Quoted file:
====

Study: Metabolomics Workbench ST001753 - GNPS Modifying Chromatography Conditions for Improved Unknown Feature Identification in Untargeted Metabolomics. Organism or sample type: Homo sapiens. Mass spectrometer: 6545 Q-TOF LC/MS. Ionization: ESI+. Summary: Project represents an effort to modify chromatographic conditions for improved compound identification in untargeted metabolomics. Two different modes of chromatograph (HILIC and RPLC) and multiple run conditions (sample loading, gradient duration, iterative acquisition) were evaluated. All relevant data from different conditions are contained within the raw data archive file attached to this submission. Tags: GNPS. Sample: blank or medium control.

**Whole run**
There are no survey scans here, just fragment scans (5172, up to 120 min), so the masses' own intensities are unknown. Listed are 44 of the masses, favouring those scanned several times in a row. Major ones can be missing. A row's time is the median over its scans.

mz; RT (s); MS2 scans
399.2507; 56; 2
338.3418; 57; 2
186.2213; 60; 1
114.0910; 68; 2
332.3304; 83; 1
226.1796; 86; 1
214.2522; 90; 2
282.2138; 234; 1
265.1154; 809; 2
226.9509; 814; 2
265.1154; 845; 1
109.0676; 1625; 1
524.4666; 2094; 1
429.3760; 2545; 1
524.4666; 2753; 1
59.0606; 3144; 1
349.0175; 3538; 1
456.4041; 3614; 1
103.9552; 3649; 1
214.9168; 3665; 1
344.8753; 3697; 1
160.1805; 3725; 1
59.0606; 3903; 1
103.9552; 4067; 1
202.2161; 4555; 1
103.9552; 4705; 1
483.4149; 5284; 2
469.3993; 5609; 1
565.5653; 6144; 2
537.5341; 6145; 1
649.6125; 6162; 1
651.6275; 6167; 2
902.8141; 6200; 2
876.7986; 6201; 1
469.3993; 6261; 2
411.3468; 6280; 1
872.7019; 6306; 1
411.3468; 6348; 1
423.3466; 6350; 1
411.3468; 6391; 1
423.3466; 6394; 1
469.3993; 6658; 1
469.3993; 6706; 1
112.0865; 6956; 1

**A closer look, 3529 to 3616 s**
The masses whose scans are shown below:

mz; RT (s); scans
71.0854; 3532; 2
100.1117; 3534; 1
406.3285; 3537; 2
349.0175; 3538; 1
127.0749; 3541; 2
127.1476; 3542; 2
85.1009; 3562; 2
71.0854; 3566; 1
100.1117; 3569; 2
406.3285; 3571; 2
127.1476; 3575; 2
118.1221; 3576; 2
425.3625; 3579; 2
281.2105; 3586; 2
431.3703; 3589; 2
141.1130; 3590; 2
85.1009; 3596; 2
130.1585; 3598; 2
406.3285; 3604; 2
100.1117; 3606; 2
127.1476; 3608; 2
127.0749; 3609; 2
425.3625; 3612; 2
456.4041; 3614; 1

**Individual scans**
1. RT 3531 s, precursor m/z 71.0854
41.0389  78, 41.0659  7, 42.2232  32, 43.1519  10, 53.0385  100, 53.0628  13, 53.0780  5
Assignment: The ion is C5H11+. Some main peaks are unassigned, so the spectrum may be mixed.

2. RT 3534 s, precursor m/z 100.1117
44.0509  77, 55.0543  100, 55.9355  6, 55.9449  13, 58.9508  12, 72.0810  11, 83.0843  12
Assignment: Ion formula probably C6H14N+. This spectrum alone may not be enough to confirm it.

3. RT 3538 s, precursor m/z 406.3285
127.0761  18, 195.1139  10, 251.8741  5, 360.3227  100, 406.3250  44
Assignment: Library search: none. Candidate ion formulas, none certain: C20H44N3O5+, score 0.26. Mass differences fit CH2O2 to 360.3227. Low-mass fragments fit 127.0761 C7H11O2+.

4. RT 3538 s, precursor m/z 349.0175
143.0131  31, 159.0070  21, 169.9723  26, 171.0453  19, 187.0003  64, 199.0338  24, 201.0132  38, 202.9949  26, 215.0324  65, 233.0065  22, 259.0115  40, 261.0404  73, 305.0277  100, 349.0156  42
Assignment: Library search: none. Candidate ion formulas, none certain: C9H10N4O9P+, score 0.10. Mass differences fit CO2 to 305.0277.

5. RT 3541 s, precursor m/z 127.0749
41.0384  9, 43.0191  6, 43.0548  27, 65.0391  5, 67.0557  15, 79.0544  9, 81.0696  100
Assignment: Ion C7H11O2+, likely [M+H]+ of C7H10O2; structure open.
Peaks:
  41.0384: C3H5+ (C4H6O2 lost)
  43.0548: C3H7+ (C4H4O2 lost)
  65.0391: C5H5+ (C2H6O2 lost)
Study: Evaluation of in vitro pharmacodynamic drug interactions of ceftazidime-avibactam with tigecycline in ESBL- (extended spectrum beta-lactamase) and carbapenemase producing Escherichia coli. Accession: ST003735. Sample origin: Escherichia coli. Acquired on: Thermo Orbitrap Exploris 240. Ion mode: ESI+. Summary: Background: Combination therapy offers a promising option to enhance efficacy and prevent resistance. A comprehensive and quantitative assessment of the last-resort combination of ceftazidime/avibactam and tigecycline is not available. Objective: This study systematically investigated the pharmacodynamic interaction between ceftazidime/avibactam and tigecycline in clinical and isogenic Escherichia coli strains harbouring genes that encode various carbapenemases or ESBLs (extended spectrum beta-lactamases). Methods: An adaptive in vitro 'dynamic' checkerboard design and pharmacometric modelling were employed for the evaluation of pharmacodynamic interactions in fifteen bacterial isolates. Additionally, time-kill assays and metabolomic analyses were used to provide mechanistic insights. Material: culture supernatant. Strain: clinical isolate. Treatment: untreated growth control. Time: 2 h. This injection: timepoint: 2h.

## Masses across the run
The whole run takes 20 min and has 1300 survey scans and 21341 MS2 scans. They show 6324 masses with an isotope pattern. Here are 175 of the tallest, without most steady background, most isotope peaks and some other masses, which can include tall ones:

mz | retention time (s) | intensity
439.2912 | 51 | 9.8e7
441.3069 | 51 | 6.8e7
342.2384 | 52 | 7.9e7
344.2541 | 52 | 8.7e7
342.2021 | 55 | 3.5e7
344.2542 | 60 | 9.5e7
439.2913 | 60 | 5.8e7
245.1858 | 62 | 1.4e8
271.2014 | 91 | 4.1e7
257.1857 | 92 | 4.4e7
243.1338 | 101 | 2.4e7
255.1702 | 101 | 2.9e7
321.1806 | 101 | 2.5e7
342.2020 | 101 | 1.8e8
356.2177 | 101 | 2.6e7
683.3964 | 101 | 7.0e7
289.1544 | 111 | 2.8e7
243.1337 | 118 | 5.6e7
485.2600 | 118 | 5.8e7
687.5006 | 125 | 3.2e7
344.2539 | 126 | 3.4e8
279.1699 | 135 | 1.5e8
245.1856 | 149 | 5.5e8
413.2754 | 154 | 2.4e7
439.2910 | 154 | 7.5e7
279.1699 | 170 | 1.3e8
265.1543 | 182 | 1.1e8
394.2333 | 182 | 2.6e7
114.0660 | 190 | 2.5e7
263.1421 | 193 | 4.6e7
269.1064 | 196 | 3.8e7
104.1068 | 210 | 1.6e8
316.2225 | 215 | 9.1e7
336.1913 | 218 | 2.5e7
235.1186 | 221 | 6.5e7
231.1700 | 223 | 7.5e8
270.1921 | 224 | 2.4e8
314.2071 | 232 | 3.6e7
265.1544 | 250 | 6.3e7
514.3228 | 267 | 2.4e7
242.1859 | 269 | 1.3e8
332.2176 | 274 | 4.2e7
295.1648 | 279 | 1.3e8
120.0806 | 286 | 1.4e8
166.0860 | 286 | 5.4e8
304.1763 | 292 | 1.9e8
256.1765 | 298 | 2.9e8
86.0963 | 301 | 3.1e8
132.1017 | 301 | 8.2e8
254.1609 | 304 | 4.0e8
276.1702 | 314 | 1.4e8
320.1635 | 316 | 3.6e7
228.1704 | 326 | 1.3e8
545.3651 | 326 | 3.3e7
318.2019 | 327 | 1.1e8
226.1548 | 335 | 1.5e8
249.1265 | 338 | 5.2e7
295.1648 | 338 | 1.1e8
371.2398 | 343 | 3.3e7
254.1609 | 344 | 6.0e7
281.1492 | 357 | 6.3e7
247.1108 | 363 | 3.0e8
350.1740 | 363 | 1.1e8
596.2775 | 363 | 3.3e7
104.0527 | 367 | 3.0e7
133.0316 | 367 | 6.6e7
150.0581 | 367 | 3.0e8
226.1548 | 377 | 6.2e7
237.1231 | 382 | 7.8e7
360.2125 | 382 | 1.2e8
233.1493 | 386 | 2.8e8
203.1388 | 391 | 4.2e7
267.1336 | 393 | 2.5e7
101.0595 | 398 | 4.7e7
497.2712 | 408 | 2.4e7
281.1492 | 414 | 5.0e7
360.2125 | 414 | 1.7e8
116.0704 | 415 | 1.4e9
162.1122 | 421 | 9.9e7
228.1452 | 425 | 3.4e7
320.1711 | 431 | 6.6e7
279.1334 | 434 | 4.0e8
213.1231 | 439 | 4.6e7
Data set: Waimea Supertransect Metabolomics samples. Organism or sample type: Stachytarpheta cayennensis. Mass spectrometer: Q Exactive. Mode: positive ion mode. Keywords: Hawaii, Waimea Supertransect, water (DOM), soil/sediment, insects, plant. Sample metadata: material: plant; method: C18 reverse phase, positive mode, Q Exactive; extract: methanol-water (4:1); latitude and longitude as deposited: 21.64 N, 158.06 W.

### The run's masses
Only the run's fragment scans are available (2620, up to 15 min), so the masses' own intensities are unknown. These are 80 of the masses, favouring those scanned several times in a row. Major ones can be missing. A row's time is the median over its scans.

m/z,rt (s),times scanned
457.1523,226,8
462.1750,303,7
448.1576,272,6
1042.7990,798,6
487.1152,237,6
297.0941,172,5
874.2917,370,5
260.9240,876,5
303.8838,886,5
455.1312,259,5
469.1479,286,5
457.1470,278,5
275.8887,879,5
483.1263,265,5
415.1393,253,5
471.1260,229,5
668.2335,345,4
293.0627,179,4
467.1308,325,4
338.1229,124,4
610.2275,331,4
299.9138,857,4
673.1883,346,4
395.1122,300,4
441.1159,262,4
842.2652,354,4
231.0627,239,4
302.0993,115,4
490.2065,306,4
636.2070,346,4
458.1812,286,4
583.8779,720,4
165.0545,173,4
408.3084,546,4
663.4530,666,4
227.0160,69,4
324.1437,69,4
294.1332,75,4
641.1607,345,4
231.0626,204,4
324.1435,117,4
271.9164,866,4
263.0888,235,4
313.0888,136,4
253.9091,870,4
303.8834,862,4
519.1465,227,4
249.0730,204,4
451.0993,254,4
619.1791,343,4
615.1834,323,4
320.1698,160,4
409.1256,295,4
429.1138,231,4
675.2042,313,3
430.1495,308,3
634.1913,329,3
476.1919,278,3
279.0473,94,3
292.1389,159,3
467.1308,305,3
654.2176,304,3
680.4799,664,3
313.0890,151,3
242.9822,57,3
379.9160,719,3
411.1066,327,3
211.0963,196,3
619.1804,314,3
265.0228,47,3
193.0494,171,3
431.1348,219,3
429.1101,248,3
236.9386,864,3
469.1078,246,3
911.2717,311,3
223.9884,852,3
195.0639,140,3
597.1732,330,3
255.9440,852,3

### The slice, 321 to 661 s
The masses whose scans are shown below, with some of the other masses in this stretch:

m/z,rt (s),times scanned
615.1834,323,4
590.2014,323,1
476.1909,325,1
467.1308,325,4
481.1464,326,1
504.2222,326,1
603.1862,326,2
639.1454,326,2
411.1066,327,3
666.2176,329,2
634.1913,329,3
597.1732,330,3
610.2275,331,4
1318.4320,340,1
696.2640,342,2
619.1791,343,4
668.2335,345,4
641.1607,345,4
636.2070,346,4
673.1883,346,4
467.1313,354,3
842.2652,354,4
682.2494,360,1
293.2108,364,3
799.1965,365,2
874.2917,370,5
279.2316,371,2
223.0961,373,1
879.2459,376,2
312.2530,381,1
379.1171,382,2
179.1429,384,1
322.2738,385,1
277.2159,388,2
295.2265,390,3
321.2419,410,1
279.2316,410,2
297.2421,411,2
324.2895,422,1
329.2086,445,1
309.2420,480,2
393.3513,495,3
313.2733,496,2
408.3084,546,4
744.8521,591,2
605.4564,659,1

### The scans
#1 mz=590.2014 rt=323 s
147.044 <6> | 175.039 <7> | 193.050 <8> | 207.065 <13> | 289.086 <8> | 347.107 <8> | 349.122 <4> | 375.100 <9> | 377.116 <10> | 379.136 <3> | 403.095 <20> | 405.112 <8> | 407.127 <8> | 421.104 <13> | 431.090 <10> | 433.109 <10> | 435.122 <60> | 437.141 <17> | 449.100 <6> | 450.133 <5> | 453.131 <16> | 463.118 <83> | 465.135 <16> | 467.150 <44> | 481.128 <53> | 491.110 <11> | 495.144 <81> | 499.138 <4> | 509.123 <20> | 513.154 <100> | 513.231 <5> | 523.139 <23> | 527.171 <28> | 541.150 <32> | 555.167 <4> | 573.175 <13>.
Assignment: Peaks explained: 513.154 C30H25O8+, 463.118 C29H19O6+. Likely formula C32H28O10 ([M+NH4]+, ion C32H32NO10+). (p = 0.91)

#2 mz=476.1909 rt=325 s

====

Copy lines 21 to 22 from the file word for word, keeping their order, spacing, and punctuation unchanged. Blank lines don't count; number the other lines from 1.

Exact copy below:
349.0175; 3538; 1
456.4041; 3614; 1